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Creating Sustainable Chemicals Growth In 2015

Business, Company Strategy, Economics, India, Innnovation, Sustainability
By John Richardson on 24-Dec-2014


By John Richardson

AS just about everyone, including me, obsesses about the more than 40% collapse in oil prices and what it means for the chemicals industry, here is another statistic for you: 58,000 newborns die in India every year because they come into this dysfunctional world with bacterial infections resistant to antibiotics.

The root causes of the problems are over-use of antibiotics, which doctors in many countries world have been warning about for decades, and that some 620 million Indians – half the population – have no access to toilets.

“India’s dreadful sanitation, uncontrolled use of antibiotics and overcrowding coupled with a complete lack of monitoring the problem has created a tsunami of antibiotic resistance,” said Dr Timothy Walsh, a professor of microbiology at Cardiff University, in this New York Times article.

Very young children are obviously at particular risk from this crisis, but as the NYT adds the problem effects adults in India as well.

“Bacteria spread easily in India, experts say, because half of Indians defecate outdoors, and much of the sewage generated by those who do use toilets is untreated,” writes the newspaper.

“As a result, Indians have among the highest rates of bacterial infections in the world and collectively take more antibiotics, which are sold over the counter here, than any other nationality.”

This is why Narendri Modi is, I think, potentially a visionary leader. I say potentially because he cannot afford to fail my “toilet test”.  

He must fulfill his pledge to give every Indian access to a toilet by 2019, otherwise India will never reach its real economic potential.

There is little point in having a “demographic dividend” if 58,000 children die because resistance to antibiotics out of a total quite shocking infant mortality rate of 800,000 per year (and, of course, and this separate related problem: Resistance to antibiotics does not respect borders. It has become a global problem).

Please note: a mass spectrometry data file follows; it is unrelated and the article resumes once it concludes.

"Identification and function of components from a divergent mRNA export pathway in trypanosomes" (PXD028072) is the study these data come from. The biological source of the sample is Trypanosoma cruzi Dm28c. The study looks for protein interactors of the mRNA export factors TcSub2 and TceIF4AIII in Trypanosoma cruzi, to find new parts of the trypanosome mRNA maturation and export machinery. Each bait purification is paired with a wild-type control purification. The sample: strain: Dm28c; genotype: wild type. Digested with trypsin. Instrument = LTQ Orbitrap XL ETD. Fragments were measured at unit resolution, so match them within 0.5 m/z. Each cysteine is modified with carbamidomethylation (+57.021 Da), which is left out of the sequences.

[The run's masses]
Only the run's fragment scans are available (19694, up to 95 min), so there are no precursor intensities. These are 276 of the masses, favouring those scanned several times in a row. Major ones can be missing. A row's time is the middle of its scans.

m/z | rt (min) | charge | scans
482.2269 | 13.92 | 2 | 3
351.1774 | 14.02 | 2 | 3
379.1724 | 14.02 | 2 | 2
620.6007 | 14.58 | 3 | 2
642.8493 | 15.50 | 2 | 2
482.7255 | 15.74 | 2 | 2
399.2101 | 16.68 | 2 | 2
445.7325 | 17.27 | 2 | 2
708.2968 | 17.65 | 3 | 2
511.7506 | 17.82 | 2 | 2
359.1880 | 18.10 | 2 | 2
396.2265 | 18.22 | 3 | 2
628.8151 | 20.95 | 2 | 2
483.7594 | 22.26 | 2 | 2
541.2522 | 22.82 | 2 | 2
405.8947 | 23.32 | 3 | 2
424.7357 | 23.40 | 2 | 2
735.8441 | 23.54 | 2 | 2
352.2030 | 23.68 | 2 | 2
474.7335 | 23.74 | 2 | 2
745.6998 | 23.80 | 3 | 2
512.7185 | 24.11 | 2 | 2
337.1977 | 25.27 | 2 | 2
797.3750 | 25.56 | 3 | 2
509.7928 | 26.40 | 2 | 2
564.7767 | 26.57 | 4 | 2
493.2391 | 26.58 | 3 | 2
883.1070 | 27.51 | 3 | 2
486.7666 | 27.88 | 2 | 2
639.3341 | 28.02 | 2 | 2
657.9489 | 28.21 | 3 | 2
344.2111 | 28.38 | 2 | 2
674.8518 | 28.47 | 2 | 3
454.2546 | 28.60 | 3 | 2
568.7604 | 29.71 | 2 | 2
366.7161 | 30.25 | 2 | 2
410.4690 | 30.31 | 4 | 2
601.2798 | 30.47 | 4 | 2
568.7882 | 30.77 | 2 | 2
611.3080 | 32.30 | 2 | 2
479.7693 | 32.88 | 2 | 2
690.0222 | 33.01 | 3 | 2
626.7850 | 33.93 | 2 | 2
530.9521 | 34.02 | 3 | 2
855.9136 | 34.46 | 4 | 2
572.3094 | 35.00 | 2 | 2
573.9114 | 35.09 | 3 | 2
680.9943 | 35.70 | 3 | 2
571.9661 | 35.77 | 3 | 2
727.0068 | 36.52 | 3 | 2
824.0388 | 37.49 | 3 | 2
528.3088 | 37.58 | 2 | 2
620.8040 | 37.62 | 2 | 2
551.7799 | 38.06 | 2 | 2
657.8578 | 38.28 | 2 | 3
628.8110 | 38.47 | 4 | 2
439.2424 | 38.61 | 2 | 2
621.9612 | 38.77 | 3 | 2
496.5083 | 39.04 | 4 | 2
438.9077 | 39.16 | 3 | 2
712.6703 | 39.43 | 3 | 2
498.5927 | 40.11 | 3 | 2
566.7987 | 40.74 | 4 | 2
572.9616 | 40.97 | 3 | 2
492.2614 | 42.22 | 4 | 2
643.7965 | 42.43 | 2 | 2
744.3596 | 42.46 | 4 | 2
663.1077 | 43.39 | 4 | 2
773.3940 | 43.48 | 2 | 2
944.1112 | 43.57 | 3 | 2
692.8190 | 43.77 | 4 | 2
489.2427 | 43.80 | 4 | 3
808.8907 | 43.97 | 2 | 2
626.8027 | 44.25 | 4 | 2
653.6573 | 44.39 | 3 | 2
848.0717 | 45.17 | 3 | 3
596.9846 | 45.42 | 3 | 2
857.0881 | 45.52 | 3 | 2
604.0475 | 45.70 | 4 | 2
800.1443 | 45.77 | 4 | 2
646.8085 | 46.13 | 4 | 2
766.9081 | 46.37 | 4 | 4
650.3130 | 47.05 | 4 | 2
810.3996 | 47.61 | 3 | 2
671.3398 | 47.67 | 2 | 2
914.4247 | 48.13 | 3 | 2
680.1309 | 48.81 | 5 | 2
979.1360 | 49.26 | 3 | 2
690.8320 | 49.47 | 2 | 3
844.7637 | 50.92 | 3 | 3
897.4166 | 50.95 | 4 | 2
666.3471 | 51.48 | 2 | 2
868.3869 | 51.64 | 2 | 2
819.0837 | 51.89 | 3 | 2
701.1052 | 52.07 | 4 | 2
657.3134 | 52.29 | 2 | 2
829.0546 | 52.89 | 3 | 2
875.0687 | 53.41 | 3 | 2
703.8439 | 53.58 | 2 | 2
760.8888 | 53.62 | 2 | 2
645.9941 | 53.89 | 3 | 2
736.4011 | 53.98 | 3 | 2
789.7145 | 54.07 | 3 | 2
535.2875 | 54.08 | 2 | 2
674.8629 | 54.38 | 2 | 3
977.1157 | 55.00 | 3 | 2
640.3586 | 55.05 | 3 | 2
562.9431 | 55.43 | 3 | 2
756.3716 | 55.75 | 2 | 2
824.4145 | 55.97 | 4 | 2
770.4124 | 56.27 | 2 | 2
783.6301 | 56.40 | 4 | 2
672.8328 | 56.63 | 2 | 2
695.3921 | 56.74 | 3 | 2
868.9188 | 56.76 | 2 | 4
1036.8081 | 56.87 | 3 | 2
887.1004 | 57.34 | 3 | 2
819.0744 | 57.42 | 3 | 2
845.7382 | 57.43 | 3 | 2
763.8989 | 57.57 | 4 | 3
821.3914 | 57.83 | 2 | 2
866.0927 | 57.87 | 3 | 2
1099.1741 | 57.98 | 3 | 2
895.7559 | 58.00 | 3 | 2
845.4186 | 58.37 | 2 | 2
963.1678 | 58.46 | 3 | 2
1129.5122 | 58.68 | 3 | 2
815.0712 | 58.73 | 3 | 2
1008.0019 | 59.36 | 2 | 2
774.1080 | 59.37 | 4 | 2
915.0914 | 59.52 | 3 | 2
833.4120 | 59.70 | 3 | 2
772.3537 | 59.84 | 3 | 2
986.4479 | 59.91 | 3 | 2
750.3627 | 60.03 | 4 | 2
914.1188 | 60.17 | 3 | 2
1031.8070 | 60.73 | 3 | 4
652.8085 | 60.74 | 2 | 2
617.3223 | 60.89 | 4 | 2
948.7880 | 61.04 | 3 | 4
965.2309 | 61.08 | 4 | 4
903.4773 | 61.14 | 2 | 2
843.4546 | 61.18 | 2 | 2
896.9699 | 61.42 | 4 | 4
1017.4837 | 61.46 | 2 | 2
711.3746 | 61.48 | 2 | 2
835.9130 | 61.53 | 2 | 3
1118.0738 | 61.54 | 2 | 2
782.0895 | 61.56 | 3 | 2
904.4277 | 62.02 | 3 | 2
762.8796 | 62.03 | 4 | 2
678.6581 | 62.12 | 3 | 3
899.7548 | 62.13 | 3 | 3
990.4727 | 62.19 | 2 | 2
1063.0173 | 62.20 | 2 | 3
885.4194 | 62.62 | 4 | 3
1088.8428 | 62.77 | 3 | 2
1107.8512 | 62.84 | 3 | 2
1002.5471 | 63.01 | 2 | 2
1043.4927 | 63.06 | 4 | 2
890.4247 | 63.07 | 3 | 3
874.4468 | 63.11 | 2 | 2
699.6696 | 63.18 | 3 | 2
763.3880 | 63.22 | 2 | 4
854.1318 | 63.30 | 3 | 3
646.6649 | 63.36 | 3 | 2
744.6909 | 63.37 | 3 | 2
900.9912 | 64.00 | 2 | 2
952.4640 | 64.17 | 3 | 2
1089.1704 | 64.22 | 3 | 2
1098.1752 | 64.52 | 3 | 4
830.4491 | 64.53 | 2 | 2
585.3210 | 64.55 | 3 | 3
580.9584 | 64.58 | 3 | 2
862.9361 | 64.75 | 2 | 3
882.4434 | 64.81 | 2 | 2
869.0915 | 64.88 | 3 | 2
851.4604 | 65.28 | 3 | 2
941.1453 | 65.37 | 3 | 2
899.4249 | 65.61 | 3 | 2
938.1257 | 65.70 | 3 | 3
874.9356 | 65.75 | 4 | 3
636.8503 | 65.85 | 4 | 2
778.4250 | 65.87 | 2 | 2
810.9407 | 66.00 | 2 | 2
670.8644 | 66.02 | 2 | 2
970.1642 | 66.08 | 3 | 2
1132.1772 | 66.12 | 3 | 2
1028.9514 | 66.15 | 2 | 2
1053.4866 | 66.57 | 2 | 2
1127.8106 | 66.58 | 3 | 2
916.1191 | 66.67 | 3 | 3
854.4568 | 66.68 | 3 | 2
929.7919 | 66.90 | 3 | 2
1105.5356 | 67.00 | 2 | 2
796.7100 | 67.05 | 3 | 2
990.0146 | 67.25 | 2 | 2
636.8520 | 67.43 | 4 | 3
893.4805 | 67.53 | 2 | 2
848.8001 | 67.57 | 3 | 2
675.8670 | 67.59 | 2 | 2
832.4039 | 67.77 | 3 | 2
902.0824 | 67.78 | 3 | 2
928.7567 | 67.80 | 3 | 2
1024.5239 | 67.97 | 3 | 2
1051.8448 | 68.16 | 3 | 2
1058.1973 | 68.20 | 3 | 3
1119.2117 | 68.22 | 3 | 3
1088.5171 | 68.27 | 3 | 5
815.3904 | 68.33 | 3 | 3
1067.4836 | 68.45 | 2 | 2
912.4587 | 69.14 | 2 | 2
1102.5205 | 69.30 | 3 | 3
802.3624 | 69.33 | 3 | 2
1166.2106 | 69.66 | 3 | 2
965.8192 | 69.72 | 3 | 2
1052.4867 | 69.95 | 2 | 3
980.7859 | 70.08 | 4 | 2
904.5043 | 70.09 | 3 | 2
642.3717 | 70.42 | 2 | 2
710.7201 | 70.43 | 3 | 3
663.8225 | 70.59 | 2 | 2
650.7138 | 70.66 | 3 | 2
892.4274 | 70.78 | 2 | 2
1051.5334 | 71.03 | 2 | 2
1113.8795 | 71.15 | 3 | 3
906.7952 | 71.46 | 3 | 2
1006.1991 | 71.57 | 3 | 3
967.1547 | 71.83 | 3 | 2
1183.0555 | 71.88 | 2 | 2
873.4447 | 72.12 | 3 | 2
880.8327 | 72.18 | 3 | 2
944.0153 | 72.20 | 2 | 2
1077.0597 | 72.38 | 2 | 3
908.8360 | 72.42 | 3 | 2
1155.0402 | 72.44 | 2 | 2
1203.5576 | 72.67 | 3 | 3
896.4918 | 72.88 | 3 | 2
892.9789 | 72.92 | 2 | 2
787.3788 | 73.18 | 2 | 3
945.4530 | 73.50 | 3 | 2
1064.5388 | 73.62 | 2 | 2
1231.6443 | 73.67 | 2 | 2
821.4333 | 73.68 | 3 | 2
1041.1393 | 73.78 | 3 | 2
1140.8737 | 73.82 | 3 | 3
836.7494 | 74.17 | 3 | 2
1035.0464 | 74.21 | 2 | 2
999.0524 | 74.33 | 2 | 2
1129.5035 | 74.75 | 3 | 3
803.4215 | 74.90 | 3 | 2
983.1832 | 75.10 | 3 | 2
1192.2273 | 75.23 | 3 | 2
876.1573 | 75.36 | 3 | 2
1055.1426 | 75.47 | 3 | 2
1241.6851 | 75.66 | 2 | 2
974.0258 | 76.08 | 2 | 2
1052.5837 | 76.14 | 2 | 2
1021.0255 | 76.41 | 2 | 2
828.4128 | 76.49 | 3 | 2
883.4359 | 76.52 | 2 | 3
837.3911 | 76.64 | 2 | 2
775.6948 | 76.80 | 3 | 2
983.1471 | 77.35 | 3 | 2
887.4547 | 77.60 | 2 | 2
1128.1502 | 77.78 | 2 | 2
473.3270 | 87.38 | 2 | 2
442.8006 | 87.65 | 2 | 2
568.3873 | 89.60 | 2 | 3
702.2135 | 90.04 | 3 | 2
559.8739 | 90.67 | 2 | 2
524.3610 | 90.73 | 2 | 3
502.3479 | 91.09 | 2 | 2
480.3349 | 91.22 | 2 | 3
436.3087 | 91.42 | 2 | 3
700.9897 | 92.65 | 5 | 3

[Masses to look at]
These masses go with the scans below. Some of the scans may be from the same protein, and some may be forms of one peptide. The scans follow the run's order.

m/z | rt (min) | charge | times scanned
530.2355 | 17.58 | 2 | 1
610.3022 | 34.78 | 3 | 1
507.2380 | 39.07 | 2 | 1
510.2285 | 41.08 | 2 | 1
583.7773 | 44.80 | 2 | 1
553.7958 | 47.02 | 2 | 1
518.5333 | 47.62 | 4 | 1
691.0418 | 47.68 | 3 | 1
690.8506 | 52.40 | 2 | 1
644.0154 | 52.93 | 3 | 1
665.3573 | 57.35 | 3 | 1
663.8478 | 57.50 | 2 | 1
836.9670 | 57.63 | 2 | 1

Here are some other very disturbing statistics:

  • “The difference in average height between Indian and African children can be explained entirely by differing concentrations of open defecation,” said Dean Spears, an economist at the Delhi School of Economics, in another important NYT article.
  • A 2012 survey found that 42% of children in India were underweight, 58% were stunted by the age of two and only 8.1 million of out of 190 million children attend school.

Let us broaden this out: 2.5 billion people in the world still lack access to toilets, according to the World Health Organisation.  That’s down just 7% from the 2.7 billion people without toilets in 1990.

The chemicals industry can, and should, do more to help solve this problem by working with governments across the developing world to improve sanitation – by, for example, providing polyvinyl chloride sewerage and water pipes and water-treatment chemicals at prices that make sense for developing countries.

In the long term, they would, in effect, be planting the seeds of future economic growth. You cannot go to school and get the education that you need if you are constantly sick with diarrhoea, assuming, of course, that you are lucky enough to make it out of childhood. It is also the right thing to do.

The opportunity I have outlined above is a great example of how chemicals companies can help create a successful 2015 for their employees and the wider communities in which they operate.

And, in fact, I think that companies will have no choice to pursue this route to success, as the days of achieving success by gaming stock markets and quarterly results are coming to an end. Much more on this subject in the coming weeks and months.

On that note, a happy festive season and happy New Year to my readers. It isn’t going to be an easy New Year, but with the right long term strategies we can all succeed.

I will be back early next week with some more posts.